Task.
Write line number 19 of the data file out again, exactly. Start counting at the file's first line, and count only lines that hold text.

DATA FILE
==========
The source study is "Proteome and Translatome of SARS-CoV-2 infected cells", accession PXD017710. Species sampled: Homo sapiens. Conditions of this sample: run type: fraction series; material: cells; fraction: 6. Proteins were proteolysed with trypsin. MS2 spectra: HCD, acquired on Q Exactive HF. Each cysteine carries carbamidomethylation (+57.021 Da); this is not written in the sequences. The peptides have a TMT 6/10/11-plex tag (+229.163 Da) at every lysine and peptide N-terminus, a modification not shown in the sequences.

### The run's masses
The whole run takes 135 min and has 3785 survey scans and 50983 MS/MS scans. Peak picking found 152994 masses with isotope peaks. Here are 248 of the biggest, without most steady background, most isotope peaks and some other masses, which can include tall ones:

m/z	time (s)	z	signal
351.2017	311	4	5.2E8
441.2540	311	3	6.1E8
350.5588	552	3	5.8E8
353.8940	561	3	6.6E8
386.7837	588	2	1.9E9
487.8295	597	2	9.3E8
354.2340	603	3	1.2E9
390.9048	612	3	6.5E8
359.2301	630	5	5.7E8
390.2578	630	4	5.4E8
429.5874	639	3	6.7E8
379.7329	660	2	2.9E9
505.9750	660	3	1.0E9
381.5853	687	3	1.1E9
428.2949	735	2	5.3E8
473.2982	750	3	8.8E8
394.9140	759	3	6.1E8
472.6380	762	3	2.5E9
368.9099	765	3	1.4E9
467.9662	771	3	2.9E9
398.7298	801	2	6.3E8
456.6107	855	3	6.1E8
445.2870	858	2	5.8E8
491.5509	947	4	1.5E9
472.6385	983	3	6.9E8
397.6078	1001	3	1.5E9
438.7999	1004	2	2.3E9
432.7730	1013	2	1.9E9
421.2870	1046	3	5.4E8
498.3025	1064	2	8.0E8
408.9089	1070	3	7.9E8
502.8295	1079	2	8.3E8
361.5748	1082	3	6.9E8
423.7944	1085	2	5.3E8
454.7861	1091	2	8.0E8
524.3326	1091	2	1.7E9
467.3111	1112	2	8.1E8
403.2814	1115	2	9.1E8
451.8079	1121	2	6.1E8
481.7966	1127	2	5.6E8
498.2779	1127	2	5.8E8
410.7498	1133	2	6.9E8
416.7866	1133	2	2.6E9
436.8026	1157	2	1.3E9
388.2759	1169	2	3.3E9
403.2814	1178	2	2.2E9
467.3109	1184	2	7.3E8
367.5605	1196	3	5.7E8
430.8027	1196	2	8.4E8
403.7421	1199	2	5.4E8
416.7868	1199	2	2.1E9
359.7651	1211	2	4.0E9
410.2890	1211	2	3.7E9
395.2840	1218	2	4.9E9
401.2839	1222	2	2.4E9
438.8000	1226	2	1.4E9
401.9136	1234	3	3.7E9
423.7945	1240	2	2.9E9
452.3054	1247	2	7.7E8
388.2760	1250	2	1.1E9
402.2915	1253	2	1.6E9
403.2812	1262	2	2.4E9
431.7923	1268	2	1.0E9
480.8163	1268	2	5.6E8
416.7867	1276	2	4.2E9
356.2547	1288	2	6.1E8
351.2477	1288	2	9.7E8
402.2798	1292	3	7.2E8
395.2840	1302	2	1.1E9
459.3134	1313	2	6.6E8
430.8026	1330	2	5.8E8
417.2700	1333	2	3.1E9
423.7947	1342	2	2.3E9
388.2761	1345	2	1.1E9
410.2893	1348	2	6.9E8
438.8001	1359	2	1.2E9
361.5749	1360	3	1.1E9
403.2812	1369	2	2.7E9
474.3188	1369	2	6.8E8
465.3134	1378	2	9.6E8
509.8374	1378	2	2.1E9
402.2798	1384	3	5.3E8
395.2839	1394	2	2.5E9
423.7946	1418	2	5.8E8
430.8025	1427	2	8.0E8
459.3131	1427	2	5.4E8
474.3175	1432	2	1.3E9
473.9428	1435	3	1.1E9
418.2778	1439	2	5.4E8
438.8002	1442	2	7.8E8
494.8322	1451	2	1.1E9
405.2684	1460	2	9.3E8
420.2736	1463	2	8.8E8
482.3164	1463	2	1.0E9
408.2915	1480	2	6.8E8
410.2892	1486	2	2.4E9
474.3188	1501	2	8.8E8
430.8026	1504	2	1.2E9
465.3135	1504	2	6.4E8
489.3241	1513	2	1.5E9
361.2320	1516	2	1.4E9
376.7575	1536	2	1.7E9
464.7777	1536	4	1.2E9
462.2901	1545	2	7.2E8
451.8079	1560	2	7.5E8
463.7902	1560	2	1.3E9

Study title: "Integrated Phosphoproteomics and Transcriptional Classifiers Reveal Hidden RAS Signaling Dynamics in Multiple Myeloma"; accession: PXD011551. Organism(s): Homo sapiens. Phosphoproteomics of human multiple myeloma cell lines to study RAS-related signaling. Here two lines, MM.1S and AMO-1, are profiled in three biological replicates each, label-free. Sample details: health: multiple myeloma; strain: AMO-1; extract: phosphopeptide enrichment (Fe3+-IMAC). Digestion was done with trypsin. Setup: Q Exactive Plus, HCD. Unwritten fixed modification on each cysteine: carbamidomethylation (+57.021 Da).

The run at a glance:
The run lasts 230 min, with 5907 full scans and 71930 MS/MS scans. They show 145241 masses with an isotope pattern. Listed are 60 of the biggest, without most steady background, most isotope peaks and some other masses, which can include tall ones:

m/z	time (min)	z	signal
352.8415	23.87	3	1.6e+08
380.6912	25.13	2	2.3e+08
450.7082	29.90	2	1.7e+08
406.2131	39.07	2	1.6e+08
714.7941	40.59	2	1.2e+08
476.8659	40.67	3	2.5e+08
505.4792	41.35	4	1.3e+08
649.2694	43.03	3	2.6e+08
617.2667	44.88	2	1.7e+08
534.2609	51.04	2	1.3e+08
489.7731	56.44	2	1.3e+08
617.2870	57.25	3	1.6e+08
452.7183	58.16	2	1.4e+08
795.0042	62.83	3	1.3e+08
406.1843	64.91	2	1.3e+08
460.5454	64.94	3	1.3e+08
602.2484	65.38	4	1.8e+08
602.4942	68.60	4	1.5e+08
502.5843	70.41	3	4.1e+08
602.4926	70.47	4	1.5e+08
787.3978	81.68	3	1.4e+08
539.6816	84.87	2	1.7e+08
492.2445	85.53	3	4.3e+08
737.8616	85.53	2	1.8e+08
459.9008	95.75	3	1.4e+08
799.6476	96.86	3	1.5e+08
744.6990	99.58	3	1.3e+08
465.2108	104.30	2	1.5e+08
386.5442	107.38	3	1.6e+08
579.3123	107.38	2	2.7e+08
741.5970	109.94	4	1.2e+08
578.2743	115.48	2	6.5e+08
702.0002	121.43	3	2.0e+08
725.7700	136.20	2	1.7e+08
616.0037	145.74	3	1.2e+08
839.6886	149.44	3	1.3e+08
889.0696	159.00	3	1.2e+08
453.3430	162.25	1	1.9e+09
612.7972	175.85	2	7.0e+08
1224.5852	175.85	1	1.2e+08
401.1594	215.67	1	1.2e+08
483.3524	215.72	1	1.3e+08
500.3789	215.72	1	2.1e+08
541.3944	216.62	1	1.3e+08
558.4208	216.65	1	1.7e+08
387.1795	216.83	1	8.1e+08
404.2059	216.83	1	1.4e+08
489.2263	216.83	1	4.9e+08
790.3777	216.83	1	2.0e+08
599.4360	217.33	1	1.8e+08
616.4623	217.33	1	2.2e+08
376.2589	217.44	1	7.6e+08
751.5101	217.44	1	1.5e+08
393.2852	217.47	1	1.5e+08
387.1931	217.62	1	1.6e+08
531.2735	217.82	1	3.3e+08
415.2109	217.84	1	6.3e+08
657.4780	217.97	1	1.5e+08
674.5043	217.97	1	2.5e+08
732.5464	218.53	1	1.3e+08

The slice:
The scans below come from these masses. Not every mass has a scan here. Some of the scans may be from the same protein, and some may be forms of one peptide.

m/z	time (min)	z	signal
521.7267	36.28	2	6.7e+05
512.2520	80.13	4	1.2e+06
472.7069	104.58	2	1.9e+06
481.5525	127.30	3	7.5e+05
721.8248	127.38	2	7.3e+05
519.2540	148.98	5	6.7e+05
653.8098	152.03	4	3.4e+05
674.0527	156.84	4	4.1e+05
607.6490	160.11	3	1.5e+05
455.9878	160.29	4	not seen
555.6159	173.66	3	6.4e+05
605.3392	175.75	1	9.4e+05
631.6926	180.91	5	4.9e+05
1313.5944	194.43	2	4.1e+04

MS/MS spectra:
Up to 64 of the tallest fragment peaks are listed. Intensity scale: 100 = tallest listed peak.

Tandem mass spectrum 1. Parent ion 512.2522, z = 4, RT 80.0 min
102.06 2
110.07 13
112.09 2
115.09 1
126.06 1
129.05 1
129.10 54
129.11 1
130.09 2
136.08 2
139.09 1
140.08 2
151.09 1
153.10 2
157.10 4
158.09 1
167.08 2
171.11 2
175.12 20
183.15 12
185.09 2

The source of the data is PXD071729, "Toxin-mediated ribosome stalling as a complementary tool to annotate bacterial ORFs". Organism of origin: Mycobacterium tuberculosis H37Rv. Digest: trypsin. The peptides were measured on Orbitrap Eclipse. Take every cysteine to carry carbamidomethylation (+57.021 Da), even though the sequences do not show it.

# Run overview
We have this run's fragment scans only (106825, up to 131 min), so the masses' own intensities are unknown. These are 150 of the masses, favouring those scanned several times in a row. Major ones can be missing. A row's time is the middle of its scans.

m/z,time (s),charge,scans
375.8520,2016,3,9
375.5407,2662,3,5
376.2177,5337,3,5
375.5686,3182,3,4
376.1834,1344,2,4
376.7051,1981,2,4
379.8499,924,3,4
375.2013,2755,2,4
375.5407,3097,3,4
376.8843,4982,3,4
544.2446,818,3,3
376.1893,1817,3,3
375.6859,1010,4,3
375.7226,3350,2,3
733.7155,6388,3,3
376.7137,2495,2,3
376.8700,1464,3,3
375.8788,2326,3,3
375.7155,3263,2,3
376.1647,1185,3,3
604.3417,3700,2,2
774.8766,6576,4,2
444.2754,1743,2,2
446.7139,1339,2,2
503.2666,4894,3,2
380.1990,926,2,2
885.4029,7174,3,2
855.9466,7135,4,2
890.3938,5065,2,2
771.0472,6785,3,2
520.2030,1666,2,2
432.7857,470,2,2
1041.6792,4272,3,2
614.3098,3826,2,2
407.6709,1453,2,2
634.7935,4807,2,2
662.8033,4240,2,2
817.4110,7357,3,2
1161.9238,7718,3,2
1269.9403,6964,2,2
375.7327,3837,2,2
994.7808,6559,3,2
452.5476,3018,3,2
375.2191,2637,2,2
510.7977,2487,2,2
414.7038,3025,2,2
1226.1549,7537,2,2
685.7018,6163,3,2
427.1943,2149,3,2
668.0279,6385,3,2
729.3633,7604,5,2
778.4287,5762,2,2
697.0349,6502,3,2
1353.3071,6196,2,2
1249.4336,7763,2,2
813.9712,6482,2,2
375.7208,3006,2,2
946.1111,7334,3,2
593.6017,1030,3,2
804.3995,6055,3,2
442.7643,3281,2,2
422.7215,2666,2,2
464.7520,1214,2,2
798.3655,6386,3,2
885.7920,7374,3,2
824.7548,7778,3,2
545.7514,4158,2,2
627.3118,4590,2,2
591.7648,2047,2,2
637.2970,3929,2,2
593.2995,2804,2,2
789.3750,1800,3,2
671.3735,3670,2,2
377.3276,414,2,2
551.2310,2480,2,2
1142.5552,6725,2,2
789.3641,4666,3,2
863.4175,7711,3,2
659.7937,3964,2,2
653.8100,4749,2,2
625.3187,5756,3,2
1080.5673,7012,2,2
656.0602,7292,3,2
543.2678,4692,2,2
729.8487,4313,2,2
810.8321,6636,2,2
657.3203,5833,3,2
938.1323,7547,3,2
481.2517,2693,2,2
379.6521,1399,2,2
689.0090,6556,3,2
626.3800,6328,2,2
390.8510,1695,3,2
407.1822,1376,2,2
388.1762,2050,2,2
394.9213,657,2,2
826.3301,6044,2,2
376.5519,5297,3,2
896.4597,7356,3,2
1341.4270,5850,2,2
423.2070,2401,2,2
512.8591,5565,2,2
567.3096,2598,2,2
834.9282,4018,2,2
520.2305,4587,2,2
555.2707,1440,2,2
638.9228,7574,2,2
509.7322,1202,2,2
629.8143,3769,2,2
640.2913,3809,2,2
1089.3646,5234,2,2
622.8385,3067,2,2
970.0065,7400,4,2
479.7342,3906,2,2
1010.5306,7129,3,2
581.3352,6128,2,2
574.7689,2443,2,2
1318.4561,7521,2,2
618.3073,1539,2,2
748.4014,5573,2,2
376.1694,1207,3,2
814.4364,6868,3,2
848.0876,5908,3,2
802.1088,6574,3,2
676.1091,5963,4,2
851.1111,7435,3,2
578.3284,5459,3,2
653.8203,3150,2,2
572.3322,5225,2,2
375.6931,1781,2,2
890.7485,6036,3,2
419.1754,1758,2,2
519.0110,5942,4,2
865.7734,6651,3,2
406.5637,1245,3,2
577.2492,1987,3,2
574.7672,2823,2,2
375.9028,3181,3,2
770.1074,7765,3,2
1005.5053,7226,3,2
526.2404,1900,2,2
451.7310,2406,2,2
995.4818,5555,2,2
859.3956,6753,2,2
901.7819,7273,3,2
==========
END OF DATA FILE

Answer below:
428.2949	735	2	5.3E8